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Friday, March 31, 2023

Is Declaratory Judgment the Answer to Republican Forum Shopping?

UCLA Professor Jonathan Zasloff, my friend and coauthor, has an intriguing article today on The American Prospect, suggesting that the Biden administration can preempt Republican forum shopping by initiating declaratory judgment actions in the DC District Court. Here is the gist of his argument:

What is to be done? The best short-term answer is to beat the Republicans at their own game, and sue first.

As soon as the administration issues a controversial rule that it has reason to know will be challenged by abusive litigation, it should immediately bring an action in federal court in the District of Columbia that the rule passes legal muster. The defendants would be states with histories of filing abusive litigation, as well as groups like Stephen Miller’s America First Legal, which has already proclaimed its strategy of filing abusive suits in front of handpicked judges. No one’s rights are violated by such an action: If Republican AGs want to argue against a rule’s validity, they can always do so. What they can’t do is look for their favorite right-wing judge to give them a preordained ruling.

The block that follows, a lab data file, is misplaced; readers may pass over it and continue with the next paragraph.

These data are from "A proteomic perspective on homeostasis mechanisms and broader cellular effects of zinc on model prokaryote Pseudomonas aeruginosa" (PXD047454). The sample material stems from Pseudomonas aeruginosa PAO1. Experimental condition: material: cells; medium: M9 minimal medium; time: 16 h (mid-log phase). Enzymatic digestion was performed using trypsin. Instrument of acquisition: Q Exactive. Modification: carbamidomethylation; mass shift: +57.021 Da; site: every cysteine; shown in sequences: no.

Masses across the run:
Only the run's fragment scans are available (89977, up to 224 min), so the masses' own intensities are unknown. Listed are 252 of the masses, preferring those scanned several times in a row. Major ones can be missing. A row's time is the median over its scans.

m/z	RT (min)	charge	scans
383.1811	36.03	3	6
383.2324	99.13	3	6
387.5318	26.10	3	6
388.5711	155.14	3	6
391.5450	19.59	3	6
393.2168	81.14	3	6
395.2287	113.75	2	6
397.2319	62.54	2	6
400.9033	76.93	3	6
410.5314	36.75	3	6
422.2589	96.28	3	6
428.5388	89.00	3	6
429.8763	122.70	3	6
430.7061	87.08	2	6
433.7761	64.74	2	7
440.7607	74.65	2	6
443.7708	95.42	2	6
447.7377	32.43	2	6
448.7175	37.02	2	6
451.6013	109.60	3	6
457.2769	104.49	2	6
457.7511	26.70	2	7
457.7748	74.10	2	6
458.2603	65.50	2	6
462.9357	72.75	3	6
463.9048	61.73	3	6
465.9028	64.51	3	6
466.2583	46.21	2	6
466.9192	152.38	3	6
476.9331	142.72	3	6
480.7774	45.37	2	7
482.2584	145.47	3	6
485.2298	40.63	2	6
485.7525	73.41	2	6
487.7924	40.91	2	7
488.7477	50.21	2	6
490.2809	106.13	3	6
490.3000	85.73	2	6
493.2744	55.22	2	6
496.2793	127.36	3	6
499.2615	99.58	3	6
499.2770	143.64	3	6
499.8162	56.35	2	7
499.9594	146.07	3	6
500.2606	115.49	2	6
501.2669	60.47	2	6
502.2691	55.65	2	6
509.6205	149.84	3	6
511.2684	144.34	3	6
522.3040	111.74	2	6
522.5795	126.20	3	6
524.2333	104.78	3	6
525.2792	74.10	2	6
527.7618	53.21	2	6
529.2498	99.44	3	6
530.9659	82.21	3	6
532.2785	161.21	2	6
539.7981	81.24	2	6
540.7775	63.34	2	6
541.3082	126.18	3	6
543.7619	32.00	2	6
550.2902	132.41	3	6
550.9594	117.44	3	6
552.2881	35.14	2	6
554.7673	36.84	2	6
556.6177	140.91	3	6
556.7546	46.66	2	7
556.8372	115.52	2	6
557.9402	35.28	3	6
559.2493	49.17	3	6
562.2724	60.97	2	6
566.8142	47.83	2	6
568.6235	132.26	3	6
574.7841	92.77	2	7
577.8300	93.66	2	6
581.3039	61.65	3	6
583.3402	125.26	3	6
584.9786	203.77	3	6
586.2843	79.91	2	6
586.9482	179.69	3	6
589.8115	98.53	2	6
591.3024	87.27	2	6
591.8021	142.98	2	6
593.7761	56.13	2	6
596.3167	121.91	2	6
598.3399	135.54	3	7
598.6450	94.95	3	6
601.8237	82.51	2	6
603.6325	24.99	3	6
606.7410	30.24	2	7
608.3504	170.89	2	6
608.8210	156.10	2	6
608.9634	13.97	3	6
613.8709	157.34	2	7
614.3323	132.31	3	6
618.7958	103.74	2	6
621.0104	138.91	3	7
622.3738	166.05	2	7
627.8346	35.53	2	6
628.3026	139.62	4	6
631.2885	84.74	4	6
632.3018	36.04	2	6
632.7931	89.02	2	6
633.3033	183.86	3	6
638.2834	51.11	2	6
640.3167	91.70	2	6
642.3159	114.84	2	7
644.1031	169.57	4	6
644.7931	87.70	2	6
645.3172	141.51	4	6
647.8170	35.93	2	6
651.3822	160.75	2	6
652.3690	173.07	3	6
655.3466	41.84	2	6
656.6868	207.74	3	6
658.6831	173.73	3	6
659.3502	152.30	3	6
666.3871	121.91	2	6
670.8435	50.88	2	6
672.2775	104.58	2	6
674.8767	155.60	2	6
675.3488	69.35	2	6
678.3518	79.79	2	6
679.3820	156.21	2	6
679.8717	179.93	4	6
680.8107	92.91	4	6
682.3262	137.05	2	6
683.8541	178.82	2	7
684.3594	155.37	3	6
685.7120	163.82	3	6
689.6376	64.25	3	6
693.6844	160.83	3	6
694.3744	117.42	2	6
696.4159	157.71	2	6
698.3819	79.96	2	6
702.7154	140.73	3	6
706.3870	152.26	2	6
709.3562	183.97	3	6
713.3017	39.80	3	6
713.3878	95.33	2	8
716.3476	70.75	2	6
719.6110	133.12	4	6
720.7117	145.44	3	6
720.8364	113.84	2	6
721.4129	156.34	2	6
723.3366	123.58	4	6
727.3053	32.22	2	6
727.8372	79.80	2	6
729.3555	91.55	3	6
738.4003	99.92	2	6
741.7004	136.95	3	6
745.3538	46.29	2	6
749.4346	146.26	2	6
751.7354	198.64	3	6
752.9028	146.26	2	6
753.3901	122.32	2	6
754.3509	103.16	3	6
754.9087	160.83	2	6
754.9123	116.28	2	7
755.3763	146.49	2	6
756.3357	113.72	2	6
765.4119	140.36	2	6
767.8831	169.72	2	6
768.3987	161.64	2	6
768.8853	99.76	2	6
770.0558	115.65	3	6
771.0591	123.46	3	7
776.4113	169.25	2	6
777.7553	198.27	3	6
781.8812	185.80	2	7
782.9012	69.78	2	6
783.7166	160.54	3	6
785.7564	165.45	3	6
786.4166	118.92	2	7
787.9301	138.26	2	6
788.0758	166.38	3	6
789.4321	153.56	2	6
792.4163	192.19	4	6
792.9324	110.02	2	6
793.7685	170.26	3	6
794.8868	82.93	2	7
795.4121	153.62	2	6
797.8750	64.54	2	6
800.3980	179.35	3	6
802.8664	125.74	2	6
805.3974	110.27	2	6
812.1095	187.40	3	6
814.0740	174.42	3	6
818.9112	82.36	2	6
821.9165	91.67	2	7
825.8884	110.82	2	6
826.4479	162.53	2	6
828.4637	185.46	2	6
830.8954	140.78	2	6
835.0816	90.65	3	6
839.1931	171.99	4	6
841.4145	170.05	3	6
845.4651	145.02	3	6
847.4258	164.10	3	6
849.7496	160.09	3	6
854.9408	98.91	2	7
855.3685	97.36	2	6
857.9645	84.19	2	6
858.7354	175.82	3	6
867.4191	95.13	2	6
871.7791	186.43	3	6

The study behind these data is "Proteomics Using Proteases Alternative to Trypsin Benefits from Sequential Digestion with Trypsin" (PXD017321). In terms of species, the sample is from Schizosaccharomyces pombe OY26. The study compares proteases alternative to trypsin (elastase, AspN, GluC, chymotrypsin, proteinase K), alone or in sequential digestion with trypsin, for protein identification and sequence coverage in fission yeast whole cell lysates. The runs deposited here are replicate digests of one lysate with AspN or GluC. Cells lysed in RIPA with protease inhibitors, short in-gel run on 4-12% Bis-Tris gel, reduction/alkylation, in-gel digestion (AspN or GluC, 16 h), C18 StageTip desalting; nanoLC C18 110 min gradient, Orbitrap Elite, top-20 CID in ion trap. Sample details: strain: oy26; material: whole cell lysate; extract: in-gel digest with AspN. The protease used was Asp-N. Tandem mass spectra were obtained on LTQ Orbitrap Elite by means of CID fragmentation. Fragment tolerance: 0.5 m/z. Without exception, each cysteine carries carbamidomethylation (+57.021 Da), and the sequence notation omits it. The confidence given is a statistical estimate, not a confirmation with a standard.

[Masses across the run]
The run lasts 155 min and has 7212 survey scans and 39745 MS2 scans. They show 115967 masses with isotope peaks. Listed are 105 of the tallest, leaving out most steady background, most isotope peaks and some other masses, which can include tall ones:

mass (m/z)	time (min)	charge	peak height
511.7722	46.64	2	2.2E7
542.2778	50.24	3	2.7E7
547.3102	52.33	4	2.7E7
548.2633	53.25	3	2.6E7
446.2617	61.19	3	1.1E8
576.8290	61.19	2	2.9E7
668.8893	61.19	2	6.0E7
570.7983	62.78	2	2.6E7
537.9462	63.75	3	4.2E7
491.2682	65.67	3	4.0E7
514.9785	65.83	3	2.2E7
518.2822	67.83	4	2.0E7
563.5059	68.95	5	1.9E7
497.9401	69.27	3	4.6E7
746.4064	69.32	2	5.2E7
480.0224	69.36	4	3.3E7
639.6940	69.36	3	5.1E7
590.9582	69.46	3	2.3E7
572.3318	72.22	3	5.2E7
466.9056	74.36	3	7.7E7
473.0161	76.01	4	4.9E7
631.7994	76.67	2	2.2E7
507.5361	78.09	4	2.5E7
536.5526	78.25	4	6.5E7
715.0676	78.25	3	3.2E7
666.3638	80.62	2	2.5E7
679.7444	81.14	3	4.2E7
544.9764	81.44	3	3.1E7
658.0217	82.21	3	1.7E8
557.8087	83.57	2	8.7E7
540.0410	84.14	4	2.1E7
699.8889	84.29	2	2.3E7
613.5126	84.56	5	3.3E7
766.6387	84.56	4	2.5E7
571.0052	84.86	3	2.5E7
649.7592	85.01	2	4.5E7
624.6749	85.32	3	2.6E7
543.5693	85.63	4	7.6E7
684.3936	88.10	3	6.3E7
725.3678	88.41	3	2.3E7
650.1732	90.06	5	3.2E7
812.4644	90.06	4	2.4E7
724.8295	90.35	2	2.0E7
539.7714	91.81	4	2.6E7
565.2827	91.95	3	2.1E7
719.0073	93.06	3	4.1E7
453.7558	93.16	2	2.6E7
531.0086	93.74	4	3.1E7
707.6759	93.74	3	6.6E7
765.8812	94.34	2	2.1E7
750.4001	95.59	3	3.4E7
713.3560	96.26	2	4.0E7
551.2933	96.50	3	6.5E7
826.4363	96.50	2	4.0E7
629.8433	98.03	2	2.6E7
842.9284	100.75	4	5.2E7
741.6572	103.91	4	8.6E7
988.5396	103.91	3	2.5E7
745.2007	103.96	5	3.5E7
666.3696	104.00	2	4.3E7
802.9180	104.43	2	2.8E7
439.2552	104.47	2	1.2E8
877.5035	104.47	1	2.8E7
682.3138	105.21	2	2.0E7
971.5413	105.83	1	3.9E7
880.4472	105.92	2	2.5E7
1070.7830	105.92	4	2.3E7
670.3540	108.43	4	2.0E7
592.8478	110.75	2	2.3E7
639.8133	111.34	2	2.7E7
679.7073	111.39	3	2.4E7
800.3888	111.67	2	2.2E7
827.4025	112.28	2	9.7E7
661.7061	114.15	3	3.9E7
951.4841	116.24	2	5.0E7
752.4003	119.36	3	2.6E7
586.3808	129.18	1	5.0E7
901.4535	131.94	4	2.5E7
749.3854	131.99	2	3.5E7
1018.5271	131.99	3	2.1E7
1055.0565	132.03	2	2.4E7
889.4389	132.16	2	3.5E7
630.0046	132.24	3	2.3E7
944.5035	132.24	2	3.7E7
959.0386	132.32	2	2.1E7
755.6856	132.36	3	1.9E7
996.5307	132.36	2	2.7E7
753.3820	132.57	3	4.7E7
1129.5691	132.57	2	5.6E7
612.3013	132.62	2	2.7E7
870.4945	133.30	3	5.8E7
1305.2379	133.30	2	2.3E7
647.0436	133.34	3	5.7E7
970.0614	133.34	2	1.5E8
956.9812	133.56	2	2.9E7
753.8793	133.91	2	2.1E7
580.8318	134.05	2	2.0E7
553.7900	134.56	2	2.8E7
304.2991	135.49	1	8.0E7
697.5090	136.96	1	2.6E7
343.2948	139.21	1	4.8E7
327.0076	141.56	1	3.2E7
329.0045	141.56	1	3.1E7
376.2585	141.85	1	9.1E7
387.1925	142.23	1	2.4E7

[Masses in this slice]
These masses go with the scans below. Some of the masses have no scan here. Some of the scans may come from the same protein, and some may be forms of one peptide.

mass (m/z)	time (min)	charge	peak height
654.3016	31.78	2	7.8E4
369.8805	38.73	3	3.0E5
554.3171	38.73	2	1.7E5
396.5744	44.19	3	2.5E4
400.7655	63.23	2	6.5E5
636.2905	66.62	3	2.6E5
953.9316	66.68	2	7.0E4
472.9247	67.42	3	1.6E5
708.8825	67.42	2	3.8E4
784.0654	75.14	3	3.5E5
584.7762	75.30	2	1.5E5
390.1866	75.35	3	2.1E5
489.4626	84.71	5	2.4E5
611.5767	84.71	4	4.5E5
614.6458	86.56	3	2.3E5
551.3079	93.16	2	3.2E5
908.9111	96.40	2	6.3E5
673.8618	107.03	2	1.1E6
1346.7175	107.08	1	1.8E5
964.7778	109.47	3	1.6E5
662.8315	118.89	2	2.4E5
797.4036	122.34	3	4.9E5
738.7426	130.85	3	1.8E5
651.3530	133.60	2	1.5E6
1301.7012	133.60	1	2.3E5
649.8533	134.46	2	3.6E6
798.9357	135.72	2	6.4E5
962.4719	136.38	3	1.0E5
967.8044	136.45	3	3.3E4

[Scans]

I am leaving comments open, but will screen for relevance.

Posted by Steve Lubet on March 31, 2023 at 08:58 AM | Permalink


There's no standing against public interest groups just because they have a history of involvement in highly political cases.

As JHW notes, the text of the Declaratory Judgment Act specifically binds only the parties.

And if we're just going to think off-the-wall proposals, this is a bad one, as what's to stop conservative groups from getting a declaratory judgment with nationwide effect vis-a-vis the ACLU, in a Texas court, which would prevent them from litigating other cases?

Finally - as a practical not formalist matter, if we're going to do this why not just set up a constitutional court that reviews all statutes and regulations, without need for any case or controversy?

Posted by: Kyriarchy | Mar 31, 2023 11:32:20 AM

Paper link in my previous comment accidentally included the period and close parenthesis. This link should work: https://papers.ssrn.com/sol3/papers.cfm?abstract_id=4332658

Posted by: Scott Dodson | Mar 31, 2023 11:17:46 AM

The American answer to forum shopping has often been "more forum shopping," so the use of DJs in this context fits within that tradition. (See here: https://papers.ssrn.com/sol3/papers.cfm?abstract_id=4332658.) One mechanical hurdle, though, is the ripeness doctrine. Preemptive defendants filing DJ actions need to show ripeness with proof that a dispute with that particular opponent is imminent. (For one successful DJ action that probably sets the ripeness boundary, see MedImmune.) That showing could be difficult.

Posted by: Scott Dodson | Mar 31, 2023 11:01:19 AM